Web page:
How to Disappear Completely and Never Be Found

This distinct and ever-so-slightly whimsical tale follows the breakdown of a high-flying advertising executive as he becomes disillusioned with the superficial world around him and seeks to escape it. By playing an increasingly digital and promo-focused society against an individual’s desire for a more authentic existence, playwright Fin Kennedy achieves lofty comical and emotional heights. UCLU Runaground is not far behind him.

The majority of supporting characters are rightly played for the laughs to be had and the show is consistently funny while always keeping a light touch on a heartstring or two

Having seen both of the company’s outstanding Fringe offerings last summer, I was keen to see whether or not UCLU Runaground could keep up the momentum. Thankfully, the result is still an impressively high standard. The play’s director, Pavlos Christodoulou, starred in the company’s Zoo production of A View From The Bridge last year and a familiarity with the space is clear. Scene changes and entrances/exits are simple and slick, while even the multipurpose blocks of the set concord with the auditorium’s white pillars. The notes left on seats add little, though possibly something is to be said for inciting some healthy curiosity. Movement and placing of set is thoughtful, the actors are lively and versatile and one never doubts that this play has been put in very safe hands.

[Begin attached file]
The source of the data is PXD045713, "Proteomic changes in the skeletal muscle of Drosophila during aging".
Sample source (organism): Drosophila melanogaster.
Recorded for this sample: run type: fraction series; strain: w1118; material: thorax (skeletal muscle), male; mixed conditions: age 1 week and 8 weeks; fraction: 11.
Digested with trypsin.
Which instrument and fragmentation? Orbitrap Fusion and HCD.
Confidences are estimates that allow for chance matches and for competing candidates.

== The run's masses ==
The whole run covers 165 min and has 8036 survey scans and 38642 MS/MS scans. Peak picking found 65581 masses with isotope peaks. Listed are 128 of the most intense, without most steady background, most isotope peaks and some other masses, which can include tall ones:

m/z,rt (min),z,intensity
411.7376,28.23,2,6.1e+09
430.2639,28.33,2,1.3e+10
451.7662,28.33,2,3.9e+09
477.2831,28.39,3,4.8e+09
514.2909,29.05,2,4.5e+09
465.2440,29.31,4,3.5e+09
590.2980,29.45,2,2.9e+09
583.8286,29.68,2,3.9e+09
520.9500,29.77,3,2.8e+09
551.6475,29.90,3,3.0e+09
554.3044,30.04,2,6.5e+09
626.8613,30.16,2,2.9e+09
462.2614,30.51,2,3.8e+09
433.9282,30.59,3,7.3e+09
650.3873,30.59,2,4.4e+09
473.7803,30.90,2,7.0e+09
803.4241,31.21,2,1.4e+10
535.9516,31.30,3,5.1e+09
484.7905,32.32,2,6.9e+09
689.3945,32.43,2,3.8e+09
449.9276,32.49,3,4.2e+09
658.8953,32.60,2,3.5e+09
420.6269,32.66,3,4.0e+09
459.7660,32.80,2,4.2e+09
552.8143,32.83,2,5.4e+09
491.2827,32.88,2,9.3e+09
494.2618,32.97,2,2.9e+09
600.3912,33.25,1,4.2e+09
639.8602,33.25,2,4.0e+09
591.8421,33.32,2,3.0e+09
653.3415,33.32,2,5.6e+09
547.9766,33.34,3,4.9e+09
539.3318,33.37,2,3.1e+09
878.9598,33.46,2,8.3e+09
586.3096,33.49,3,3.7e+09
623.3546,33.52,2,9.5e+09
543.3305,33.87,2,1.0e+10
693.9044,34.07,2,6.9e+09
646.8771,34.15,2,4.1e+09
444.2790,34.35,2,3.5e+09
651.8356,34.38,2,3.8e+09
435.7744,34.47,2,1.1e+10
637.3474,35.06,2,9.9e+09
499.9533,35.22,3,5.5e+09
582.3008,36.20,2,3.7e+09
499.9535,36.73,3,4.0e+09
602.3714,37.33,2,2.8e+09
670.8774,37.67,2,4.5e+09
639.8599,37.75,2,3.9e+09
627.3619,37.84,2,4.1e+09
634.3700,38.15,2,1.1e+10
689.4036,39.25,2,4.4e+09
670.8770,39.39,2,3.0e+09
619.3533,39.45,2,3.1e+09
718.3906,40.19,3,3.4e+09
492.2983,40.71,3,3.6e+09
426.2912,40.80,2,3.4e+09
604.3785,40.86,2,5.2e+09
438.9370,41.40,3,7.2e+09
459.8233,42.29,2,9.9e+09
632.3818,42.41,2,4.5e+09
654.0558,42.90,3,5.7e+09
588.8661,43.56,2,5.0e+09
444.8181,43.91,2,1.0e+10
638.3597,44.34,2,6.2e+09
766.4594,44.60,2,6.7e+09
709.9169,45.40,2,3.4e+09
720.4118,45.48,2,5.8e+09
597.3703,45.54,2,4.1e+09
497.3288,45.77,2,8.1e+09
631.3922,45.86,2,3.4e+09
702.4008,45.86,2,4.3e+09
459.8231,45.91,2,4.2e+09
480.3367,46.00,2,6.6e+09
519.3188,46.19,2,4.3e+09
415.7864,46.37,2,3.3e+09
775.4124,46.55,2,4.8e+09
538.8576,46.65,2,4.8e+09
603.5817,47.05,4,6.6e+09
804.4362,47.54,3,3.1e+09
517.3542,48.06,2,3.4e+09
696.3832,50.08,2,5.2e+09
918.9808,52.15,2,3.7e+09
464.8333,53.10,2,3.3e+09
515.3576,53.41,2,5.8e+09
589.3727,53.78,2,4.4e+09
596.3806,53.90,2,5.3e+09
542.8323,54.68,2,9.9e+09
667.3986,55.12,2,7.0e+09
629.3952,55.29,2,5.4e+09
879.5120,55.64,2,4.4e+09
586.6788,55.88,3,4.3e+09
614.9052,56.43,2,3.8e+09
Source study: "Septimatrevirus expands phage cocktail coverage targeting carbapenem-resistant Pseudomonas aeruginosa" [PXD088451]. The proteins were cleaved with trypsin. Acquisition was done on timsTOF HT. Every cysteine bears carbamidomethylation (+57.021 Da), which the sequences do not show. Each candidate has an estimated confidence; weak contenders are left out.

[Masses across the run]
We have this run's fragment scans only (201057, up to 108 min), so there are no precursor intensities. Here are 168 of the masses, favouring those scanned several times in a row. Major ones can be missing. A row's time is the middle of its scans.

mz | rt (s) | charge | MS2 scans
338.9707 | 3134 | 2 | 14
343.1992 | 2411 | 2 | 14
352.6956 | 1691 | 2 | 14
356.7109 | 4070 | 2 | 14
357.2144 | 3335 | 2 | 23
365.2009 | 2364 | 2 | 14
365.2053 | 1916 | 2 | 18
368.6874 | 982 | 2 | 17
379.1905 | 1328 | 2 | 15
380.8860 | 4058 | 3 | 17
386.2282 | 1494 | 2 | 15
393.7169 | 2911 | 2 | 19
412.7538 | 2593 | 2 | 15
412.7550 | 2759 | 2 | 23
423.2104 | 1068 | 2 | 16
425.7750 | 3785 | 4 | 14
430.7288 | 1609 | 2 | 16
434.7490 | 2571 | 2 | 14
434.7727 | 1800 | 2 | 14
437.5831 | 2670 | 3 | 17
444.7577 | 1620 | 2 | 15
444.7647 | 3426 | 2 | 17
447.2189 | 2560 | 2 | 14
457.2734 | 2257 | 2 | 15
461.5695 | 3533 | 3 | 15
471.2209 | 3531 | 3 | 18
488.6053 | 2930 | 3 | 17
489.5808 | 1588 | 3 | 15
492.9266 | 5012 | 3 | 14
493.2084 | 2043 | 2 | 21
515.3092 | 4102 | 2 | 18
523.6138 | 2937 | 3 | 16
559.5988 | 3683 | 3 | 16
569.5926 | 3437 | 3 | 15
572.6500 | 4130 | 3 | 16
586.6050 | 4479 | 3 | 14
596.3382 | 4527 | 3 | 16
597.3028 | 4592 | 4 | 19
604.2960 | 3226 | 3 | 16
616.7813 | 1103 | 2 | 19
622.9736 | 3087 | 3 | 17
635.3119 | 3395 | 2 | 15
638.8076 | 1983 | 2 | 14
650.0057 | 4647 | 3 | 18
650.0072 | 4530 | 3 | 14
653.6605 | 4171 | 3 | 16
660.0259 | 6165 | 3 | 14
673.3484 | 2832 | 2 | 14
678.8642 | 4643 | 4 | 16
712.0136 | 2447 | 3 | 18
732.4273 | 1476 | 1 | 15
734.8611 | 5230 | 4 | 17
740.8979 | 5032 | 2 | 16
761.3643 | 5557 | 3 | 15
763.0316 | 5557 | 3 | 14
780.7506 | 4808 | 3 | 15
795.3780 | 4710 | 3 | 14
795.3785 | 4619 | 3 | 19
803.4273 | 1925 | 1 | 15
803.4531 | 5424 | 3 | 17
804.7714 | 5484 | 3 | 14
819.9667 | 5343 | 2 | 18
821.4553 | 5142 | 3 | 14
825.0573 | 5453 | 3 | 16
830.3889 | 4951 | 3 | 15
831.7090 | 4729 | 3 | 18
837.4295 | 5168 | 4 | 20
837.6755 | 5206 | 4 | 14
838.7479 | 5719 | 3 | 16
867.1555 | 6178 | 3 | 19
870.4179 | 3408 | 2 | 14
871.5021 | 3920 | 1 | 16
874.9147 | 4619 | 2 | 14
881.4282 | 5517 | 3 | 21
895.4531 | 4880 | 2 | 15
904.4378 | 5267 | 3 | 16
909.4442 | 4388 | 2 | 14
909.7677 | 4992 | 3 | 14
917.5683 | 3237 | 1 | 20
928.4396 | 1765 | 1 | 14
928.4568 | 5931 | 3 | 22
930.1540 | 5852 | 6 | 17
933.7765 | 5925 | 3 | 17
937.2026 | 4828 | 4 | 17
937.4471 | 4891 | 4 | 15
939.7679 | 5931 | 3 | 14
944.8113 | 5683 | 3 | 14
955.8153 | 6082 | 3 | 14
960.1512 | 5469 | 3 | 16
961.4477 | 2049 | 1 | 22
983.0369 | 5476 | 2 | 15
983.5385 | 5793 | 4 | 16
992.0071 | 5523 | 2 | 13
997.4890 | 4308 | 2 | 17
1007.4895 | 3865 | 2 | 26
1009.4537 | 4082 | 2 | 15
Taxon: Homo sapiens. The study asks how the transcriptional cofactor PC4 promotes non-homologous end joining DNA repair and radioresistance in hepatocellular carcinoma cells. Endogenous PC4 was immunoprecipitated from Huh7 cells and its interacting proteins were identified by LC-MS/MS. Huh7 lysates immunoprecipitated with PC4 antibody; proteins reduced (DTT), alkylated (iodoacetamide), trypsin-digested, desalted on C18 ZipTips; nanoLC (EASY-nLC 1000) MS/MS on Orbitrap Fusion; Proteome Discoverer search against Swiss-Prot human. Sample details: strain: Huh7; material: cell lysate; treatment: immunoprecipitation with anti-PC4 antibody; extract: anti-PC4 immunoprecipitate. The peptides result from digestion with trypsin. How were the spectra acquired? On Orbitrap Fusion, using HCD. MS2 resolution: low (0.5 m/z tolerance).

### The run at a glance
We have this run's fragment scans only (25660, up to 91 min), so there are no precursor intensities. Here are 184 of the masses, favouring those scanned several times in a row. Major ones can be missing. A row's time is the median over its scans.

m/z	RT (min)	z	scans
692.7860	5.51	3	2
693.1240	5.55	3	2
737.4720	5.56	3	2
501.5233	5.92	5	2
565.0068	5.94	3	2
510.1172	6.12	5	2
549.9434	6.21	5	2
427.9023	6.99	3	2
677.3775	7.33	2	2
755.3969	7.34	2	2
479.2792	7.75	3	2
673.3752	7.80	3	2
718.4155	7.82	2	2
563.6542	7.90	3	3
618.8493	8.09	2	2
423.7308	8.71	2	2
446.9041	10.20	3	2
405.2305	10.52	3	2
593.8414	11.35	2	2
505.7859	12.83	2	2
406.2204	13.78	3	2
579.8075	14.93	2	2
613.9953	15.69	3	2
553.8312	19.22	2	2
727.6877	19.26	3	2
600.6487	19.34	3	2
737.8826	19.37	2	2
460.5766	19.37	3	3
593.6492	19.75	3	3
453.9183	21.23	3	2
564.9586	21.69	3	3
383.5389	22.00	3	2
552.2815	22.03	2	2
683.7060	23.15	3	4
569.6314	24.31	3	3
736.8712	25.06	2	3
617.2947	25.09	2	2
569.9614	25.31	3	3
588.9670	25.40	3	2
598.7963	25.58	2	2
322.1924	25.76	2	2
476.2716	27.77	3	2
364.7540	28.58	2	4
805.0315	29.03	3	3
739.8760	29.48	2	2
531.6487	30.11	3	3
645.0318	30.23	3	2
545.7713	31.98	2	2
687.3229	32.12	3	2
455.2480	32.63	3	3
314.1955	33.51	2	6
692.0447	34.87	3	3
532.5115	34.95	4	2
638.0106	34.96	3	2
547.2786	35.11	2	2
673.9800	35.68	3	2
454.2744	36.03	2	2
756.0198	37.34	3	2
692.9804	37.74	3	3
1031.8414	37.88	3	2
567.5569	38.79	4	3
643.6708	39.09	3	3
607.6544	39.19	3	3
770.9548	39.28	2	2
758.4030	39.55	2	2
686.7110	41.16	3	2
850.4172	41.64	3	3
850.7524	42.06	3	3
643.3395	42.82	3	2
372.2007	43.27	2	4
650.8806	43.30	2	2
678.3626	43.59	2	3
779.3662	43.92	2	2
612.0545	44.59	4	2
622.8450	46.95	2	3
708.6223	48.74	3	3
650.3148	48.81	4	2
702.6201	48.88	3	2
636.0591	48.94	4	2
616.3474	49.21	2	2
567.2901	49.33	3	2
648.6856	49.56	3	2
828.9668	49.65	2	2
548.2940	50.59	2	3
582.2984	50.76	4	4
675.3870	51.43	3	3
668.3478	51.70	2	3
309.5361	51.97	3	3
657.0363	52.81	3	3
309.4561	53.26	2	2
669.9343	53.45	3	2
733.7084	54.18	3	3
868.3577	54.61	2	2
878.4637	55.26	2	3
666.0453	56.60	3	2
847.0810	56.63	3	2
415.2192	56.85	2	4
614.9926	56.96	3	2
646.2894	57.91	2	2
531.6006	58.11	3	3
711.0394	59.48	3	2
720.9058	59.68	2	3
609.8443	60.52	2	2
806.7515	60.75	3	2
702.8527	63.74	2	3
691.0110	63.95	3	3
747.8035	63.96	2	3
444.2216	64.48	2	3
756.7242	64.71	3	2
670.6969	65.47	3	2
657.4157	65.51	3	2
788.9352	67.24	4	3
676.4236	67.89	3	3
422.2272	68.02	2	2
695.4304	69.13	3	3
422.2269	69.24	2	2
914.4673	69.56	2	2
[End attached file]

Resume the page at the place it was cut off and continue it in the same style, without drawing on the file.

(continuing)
Karan Gill’s role as protagonist Charlie is played with a weary gusto, though his effective delivery is perhaps more suited to performance poetry than wholly believable characterisation. Gill’s strongest moments are certainly when the mainly realistic dialogue slips into more surreal and expressive uses of language, or spoken-word tirades against the dull irritations of modern life. People on the street, people on escalators, people in general: all receive apt observational scorn.

The cast’s acting is always good, if not always as gripping as it could be. The majority of supporting characters are rightly played for the laughs to be had and the show is consistently funny while always keeping a light touch on a heartstring or two, but the humour is sometimes acted in an overly casual manner, to the detriment of the production’s bold satirical offerings. Nonetheless, UCLU Runaground seems to currently be behind some of the most impressive student productions coming to the Fringe, and certainly deserve your attention.

Reviews by Henry St Leger

Pleasance Dome

Police Cops in Space

★★★★
Underbelly, Cowgate

Frankie Vah by Luke Wright

★★★★★
Summerhall

A Hundred Different Words for Love

★★★★★
Bush Theatre

Guards at the Taj

★★★★★
Camden People's Theatre

Beta Public V

★★★★

Performances

Location

The Blurb

‘What makes you who you are? You are who you can prove you are. You are what people think. And that’s the easiest thing in the world to change’. Charlie is trapped: work, drink, snort, sleep, rinse and repeat. But when a family friend with a questionable past offers him a way out, he discovers his chance to start all over again. An award-winning dark comedy by Fin Kennedy about identity and belonging. Praise for UCLU Runaground (2013): 'Nothing short of perfect' ***** (EdFringeReview.com). 'Utterly enthralling' ***** (FringeGuru.com).